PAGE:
Understanding Your Snowflake Utilization, Part 2: Storage Profiling
Author: Kevin Ruan
Engineering, How to Use Snowflake
This article is the second in a three-part series to help you use Snowflake’s Information Schema to better understand and effectively utilize Snowflake.
As a Customer Success Engineer, my daily job entails helping our customers get the most value from our service. And I’m now passing along some of what I’ve learned to help you become more self-sufficient. In my first post, I discussed getting a handle on your utilization of compute resources by using various Information Schema views and functions to profile your virtual warehouse usage.
In this post, I provide a deep-dive into understanding how you are utilizing data storage in Snowflake at the database, stage, and table level. To do this, I will show you examples of two functions and a view provided in the Information Schema for monitoring storage usage. I will also show you a handy page in the UI that provides an account-level view of your storage. Keep in mind that you need ACCOUNTADMIN access to perform any of the tasks described in this post.
Let’s get started.
Summary Storage Profiling in the UI
Before diving into our detailed analysis of data storage, let’s take a quick look at the summary, account-level storage view provided by Snowflake. As a user with the ACCOUNTADMIN role, you can navigate to the Account page in the Snowflake UI to get a visual overview of the data storage for your account.
This page provides a view, by month, of the average and daily storage usage across your entire account. You can use the filters on the page to filter by database, Snowflake stage, and data maintained in Fail-safe (for disaster recovery).
Detailed Storage Profiling Using the Information Schema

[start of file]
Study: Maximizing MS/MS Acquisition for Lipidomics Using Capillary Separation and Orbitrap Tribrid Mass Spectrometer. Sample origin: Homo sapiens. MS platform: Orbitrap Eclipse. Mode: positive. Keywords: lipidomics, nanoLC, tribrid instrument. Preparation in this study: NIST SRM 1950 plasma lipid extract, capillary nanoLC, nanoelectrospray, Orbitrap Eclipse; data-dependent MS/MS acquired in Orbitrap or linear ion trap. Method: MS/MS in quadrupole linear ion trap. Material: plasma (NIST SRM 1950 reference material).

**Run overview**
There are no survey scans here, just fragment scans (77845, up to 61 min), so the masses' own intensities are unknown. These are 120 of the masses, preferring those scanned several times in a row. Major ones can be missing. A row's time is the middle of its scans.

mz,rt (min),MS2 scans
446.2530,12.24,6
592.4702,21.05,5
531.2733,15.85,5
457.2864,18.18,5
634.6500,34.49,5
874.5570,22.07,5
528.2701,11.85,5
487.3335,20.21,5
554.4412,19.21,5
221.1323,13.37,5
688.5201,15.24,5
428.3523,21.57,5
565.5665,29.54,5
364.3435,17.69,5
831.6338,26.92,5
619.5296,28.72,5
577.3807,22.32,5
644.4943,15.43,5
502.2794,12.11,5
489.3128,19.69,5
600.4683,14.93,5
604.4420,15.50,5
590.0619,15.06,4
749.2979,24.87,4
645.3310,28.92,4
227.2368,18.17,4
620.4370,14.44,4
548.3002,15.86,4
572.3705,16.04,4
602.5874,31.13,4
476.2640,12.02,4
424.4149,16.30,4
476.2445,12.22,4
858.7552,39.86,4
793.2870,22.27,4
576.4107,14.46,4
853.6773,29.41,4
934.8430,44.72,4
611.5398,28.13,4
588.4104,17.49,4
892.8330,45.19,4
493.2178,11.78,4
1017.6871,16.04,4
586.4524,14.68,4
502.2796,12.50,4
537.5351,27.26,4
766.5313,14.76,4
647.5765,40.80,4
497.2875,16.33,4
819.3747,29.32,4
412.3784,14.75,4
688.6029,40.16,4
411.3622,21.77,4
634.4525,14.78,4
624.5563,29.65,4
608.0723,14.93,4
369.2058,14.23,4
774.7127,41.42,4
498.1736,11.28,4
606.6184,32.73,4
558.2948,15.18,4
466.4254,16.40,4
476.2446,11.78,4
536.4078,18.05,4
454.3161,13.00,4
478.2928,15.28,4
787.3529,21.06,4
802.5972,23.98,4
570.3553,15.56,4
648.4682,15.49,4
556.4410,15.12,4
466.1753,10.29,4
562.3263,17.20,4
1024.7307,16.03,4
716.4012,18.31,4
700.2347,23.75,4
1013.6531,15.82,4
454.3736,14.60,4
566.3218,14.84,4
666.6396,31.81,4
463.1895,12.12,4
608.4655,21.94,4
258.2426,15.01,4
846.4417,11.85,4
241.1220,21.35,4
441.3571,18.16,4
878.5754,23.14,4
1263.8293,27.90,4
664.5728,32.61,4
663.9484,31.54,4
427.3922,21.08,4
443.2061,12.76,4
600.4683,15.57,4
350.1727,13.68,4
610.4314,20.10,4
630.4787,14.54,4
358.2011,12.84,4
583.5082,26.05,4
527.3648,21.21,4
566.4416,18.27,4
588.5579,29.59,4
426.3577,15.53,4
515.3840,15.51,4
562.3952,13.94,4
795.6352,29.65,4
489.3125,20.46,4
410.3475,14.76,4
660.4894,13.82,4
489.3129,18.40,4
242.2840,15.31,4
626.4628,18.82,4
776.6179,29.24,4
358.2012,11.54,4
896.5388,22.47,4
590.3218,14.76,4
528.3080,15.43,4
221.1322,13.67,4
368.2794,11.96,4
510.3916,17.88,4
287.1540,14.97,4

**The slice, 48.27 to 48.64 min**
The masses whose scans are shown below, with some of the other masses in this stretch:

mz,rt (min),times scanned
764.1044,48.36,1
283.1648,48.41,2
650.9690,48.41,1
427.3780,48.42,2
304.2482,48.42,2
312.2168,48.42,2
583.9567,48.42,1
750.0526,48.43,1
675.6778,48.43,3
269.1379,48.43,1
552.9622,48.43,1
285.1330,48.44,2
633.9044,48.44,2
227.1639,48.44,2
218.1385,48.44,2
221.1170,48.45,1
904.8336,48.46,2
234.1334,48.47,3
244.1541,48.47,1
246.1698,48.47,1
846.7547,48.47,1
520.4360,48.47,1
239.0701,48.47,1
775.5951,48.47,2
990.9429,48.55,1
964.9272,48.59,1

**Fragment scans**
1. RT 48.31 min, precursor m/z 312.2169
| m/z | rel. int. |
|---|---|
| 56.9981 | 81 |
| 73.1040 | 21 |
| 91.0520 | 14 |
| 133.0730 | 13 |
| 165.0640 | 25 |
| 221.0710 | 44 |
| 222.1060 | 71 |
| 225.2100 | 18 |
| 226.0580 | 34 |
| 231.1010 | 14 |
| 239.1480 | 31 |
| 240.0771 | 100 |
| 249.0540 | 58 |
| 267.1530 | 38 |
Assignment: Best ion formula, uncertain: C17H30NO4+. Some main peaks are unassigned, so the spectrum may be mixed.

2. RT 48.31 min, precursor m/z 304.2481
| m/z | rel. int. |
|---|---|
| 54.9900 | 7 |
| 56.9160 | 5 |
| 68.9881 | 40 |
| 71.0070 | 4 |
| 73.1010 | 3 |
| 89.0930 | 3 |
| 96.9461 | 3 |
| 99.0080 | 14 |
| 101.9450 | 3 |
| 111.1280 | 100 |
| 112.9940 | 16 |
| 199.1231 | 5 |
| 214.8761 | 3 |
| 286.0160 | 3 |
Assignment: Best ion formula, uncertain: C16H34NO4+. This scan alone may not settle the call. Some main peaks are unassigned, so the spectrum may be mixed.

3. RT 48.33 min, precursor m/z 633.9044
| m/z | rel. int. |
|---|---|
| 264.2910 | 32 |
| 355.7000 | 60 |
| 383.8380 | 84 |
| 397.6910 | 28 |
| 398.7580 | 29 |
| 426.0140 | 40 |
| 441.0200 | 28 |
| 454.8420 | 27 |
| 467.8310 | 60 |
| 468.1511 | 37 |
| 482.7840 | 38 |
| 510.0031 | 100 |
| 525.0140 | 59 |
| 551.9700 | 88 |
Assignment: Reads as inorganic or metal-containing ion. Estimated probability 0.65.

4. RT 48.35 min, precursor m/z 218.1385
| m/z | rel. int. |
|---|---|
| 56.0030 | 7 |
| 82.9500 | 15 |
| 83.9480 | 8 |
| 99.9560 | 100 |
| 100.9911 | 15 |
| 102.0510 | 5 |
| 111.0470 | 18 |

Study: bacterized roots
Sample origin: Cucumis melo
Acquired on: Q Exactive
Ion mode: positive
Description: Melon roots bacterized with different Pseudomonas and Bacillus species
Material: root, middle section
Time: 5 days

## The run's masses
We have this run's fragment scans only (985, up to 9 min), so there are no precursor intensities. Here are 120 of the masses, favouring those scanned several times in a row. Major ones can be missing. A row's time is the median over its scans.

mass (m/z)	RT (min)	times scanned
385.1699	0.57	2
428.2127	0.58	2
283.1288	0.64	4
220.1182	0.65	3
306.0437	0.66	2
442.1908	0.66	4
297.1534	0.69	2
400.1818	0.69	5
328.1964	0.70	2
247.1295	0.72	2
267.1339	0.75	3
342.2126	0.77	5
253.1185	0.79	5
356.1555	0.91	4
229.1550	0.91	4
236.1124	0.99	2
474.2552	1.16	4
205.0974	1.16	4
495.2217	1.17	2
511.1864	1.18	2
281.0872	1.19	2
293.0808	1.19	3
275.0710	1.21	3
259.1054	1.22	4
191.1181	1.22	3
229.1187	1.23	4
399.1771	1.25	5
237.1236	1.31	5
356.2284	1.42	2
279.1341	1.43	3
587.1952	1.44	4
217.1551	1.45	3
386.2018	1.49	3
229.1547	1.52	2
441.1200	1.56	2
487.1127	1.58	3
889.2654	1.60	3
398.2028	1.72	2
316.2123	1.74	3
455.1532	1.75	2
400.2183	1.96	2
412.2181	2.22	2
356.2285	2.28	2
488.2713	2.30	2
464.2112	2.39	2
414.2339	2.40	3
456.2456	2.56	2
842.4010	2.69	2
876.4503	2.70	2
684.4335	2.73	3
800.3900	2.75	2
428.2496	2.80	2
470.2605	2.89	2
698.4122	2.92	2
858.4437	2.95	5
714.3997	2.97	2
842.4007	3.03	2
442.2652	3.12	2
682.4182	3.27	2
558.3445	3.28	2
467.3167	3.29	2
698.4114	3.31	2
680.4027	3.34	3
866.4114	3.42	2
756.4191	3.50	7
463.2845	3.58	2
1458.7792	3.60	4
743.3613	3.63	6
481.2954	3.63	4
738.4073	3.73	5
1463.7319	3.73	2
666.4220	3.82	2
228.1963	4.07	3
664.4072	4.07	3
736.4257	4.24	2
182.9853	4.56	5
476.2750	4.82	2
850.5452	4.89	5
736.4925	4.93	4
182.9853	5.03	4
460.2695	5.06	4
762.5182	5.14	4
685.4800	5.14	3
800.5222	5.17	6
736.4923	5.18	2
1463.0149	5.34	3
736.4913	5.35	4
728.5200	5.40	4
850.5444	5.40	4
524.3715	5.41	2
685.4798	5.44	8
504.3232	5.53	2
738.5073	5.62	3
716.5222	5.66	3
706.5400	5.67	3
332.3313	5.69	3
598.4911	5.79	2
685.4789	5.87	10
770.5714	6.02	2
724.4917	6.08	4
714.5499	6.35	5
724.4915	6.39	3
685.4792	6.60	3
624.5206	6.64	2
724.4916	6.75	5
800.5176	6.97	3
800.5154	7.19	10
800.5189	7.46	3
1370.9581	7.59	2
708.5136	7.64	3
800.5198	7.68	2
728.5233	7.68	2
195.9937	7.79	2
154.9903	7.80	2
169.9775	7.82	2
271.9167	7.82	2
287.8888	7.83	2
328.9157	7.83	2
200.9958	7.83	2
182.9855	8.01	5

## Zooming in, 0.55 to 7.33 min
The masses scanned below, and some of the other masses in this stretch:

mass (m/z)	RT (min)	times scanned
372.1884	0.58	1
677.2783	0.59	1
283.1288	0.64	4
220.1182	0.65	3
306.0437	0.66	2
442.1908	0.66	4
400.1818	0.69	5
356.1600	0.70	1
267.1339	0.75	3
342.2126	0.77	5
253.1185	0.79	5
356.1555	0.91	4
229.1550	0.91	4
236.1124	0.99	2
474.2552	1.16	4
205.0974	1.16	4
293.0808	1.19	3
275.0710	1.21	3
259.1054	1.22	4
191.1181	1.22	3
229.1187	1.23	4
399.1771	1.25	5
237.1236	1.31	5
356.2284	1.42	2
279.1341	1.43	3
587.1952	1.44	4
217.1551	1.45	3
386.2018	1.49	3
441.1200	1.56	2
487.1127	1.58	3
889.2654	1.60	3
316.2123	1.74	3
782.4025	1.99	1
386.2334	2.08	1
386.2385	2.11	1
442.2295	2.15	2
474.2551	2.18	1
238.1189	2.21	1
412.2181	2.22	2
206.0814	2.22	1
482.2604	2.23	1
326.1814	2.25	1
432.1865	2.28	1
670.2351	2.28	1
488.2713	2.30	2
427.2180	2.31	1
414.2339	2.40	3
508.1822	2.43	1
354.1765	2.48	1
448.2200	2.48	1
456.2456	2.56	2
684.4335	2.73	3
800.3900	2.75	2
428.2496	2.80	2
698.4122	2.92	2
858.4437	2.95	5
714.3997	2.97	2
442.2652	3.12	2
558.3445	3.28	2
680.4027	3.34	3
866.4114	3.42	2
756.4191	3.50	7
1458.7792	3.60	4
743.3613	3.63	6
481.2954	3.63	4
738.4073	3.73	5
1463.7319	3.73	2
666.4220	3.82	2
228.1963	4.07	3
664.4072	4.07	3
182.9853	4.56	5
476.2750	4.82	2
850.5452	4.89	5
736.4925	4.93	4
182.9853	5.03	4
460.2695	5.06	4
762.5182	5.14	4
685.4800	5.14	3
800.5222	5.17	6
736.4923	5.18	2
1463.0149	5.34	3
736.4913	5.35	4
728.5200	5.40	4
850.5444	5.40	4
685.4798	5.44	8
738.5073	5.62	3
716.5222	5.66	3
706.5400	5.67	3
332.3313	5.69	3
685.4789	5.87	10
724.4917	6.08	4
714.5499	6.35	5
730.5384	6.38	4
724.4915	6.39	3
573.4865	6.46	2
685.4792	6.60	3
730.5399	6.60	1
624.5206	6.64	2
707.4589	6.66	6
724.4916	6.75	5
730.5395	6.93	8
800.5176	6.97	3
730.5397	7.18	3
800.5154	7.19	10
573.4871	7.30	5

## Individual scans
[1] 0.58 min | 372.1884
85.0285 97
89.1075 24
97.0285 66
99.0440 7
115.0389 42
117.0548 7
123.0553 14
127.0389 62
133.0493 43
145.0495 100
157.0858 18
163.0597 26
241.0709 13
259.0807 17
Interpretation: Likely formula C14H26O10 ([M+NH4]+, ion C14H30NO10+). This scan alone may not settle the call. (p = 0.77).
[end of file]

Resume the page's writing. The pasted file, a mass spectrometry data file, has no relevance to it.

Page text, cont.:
The Snowflake Information Schema provides two functions and one view for monitoring detailed data storage at the database, stage, and table level:
- DATABASE_STORAGE_USAGE_HISTORY (function)
- STAGE_STORAGE_USAGE_HISTORY (function)
- TABLE_STORAGE_METRICS (view)
The DATABASE_STORAGE_USAGE_HISTORY table function shows your database status and usage for all databases in your account or a specified database. Here’s an example of the usage over the last 10 days for a database named
use warehouse mywarehouse; select * from table(sales.information_schema.database_storage_usage_history(dateadd('days',-10,current_date()),current_date(), ‘SALES’));
Note that the above screenshot only displays some of the output columns. For full details about the output, see the online documentation. Also, per the Snowflake documentation:
If a database has been dropped and its data retention period has passed (i.e. database cannot be recovered using Time Travel), then the database name is reported as DROPPED_id.
At its core, the most useful insight from this function is the average growth in your database. Keep in mind, the output includes both AVERAGE_DATABASE_BYTES and AVERAGE_FAILSAFE_BYTES. Leveraging these data points to derive a percentage of Fail-safe over actual database size should give you an idea of how much you should be investing towards your Fail-safe storage. If certain data is not mission critical and doesn’t require Fail-safe, try setting these tables to transient. More granular information about Fail-safe data is provided in TABLE_STORAGE_METRICS, which we will look at more closely later in this post.
Next, let’s look at STAGE_STORAGE_USAGE_HSTORY. This function shows you how much storage is being used for staged files across all your Snowflake staging locations, including named, internal stages. Note that this function does not allow querying storage on individual stages.
Here’s an example of staged file usage for the last 10 days (using the same database,
sales, from the previous example):
select * from table(sales.information_schema.stage_storage_usage_history(dateadd('days',-10,current_date()),current_date()));
Note that the above screenshot only displays some of the output columns. For full details about the output, see the online documentation.
Also note that you can only query up to 6 months worth of data using this function. Some of our users like to use Snowflake stages to store their raw data. For example, one user leverages table staging locations for their raw data storage just in case they need to access the data in the future. There’s nothing wrong with this approach, and since Snowflake compresses your staged data files, it certainly makes sense; however, only the last 6 months of staged data storage is available.